A KEY cancer waiting time target has been missed by University Hospitals Dorset Trust 10 months in a row, figures show.

Analysis of national data by Cancer Research UK revealed the target – aimed at making sure the majority of patients sent for urgent cancer investigations are seen within two months – has been missed across England for more than half a decade.

The charity is calling for major investment in services it says were struggling even before the coronavirus pandemic.

The NHS states 85 per cent of cancer patients urgently referred by a GP should start treatment within 62 days.

NHS England data shows that University Hospitals Dorset NHS Foundation Trust fell behind the target in every month between October 2020 and July this year.

In July, just 79 per cent of patients received cancer treatment within two months of an urgent referral. That was down from 80 per cent in June.

Mark Mould, UHD chief operating officer: “We are committed to ensuring all of our patients receive timely care and are proud that at University Hospitals Dorset cancer care continued throughout the pandemic, however COVID-19 continues to impact how we work.

“The pandemic meant fewer people sought appointments in 2020 but we are now seeing increasing numbers which, together with national guidelines on social distancing and infection control, is putting increasing demands on our cancer services.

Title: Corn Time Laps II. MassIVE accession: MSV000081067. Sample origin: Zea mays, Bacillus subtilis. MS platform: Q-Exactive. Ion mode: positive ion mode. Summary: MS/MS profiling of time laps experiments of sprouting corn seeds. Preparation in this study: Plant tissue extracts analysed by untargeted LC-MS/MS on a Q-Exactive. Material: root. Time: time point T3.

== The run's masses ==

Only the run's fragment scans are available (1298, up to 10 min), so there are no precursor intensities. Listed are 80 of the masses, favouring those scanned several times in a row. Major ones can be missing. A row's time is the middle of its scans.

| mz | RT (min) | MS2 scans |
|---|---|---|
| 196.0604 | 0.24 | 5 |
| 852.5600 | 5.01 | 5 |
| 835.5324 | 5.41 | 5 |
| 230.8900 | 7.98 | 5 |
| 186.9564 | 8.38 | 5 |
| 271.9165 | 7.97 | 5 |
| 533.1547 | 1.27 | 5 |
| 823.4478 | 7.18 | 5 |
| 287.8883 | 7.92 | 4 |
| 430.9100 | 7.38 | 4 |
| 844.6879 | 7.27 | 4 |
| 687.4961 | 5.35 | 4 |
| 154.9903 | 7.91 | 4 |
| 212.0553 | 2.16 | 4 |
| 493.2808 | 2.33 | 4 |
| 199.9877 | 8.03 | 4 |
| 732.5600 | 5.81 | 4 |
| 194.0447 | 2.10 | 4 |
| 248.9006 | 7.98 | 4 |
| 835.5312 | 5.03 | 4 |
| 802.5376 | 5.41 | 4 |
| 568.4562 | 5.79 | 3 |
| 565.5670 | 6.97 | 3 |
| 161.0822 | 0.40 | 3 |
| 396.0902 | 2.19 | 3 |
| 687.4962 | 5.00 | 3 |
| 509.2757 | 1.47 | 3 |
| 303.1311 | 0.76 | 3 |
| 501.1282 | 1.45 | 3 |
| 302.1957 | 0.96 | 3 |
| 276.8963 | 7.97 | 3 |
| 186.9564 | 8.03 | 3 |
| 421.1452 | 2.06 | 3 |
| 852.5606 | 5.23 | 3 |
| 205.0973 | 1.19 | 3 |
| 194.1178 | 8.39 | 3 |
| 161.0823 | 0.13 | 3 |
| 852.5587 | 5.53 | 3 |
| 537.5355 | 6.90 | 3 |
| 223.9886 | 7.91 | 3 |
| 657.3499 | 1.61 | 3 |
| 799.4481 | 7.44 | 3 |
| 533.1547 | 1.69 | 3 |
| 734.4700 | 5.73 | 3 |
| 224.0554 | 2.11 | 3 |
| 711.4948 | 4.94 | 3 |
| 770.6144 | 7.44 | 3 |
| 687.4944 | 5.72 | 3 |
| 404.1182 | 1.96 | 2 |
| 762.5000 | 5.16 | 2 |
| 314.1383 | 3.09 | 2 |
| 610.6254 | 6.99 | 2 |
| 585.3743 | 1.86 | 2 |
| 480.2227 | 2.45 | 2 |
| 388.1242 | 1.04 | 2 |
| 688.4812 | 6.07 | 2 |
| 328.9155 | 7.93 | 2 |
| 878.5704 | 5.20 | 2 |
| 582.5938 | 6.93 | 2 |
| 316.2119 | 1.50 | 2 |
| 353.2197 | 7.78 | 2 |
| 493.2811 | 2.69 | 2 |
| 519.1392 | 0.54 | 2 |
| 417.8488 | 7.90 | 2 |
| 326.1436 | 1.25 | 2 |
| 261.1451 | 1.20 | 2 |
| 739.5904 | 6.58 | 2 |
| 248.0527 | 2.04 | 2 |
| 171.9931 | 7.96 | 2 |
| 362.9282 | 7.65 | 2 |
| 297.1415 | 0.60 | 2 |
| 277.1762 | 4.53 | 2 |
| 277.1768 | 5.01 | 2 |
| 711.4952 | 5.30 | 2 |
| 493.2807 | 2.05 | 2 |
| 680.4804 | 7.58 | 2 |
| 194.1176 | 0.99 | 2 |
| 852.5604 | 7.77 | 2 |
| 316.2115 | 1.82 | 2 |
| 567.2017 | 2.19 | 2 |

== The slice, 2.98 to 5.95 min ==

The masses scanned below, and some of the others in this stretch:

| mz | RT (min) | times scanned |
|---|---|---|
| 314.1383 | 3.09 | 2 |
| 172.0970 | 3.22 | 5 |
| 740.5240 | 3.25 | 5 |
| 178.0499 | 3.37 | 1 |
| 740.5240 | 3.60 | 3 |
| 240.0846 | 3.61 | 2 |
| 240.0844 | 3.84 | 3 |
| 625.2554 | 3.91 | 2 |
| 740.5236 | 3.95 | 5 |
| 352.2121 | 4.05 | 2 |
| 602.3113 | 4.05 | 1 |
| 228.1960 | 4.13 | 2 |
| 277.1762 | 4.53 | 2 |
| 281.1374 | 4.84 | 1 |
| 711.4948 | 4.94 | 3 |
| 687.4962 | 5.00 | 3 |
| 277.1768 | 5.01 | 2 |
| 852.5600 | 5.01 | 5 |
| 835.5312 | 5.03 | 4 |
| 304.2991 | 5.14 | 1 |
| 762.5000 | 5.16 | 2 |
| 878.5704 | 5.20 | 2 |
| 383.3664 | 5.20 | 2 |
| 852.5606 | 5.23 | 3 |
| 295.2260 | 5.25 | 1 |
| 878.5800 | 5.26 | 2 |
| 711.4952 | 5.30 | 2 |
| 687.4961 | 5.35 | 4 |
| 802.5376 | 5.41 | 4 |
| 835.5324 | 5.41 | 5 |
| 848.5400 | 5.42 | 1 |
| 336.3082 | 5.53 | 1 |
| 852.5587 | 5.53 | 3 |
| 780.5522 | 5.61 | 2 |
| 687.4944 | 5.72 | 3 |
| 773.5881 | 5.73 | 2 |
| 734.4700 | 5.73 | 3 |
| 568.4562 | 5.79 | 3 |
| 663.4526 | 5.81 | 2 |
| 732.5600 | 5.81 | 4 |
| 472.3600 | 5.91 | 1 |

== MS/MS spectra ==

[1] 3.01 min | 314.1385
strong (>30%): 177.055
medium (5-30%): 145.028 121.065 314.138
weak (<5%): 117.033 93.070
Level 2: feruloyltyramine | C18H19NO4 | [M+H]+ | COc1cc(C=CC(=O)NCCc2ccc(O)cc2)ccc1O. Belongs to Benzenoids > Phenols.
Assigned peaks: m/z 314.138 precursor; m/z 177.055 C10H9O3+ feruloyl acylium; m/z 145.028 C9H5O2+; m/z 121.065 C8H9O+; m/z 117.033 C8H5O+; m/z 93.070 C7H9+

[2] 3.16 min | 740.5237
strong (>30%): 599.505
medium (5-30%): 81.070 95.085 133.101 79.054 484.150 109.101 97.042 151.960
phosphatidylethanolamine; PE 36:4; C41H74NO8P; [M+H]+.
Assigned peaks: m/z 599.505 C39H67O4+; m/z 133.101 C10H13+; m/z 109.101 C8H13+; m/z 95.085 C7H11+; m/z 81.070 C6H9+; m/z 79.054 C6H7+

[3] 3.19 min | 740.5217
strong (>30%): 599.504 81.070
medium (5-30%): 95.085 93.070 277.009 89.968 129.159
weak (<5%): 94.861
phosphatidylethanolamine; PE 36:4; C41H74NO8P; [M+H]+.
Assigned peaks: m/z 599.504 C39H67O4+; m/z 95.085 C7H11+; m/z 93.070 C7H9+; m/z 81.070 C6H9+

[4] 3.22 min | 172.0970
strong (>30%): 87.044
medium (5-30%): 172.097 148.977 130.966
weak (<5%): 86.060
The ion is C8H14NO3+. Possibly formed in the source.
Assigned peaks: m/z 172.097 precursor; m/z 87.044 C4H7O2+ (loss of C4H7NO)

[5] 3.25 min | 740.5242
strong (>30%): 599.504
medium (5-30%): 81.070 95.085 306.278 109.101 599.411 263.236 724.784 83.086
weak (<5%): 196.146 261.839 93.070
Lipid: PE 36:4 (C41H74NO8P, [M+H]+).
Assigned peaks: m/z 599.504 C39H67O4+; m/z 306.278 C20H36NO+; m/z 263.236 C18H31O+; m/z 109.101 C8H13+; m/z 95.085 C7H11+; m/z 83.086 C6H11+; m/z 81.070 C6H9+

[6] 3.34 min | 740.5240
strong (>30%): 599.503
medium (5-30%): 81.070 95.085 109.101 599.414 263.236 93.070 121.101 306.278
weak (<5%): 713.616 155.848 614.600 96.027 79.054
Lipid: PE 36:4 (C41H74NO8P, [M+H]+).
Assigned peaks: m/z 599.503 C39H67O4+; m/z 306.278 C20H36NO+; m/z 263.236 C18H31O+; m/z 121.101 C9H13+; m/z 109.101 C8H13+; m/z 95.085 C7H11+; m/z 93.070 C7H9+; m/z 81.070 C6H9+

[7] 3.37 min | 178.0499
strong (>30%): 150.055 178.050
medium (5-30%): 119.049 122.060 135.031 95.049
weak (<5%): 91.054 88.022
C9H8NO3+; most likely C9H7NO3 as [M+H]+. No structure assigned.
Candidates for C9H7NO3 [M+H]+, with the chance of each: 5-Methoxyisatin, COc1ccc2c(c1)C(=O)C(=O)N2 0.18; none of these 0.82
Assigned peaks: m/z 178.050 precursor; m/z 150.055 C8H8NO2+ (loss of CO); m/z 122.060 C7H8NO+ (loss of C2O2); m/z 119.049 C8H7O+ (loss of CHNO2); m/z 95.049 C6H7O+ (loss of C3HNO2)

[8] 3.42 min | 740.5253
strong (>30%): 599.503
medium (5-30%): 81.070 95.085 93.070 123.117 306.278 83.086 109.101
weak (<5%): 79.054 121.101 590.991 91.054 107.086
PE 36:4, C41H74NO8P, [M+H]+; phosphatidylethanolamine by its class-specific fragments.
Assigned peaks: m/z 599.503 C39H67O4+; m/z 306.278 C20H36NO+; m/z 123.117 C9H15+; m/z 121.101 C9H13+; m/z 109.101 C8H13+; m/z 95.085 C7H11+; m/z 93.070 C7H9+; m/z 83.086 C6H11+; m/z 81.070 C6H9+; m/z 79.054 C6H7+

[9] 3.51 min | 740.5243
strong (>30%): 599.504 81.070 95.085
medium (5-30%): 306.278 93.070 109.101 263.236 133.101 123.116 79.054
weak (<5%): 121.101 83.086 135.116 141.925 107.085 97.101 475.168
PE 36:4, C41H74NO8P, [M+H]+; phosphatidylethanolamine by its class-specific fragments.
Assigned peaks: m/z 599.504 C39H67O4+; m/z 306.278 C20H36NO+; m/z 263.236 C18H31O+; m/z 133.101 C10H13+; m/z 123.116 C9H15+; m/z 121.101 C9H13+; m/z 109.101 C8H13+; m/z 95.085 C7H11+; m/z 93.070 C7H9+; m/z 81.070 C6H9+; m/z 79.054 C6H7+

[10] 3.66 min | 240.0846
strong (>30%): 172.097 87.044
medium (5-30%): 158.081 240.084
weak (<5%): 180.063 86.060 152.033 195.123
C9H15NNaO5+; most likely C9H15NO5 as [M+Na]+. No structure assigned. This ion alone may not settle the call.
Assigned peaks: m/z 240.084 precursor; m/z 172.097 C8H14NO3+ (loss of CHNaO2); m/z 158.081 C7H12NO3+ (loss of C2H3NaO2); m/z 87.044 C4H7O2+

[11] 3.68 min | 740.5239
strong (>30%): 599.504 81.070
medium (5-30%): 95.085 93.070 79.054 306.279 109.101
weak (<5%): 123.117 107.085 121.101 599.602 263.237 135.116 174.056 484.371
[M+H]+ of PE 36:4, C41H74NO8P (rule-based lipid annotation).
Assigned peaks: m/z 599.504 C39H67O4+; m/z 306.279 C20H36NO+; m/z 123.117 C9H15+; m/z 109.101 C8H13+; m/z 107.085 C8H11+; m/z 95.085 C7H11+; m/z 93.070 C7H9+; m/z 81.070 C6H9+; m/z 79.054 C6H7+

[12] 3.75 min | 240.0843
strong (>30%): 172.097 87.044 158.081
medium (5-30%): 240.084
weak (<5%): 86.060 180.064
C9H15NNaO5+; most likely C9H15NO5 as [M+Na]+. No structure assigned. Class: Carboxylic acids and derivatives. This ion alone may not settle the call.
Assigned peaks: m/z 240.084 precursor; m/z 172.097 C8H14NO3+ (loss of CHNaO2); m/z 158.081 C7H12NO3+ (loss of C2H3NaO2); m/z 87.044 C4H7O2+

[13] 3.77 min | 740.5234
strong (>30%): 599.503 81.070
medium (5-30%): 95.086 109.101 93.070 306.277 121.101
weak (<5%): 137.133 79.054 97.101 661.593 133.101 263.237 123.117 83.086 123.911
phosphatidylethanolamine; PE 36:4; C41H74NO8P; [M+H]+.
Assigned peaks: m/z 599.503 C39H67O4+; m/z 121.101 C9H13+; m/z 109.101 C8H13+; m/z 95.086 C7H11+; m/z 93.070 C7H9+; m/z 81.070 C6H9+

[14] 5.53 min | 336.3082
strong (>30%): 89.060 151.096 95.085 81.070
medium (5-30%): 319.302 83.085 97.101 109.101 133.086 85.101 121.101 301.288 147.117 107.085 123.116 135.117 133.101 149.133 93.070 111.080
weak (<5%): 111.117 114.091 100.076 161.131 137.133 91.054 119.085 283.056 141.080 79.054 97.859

“During this period we have supported our patients in a range of ways, including developing educational videos to assist them whilst starting/undergoing treatment as well as providing access to a support worker to help them during their treatment.

“We remain committed to doing all that we can to improve patient wait times and, although we recognise we have a way to go, our staff continue to work incredibly hard to be there for everyone who needs us.”

Across England, just 72 per cent of patients received cancer treatment within two months of an urgent referral in July.

The NHS target was last met nationally in December in 2015, while annual performance has worsened year-on-year since 2017.

Cancer Research UK said pressures caused by the pandemic, including a growing list of patients, were a factor, but also laid blame on workforce shortages and insufficient infrastructure.

The Department of Health and Social Care said it was providing record investment for the NHS, including an additional £9 billion for elective and cancer care.

A spokesperson said cancer diagnosis and treatment had remained "a top priority" throughout the pandemic.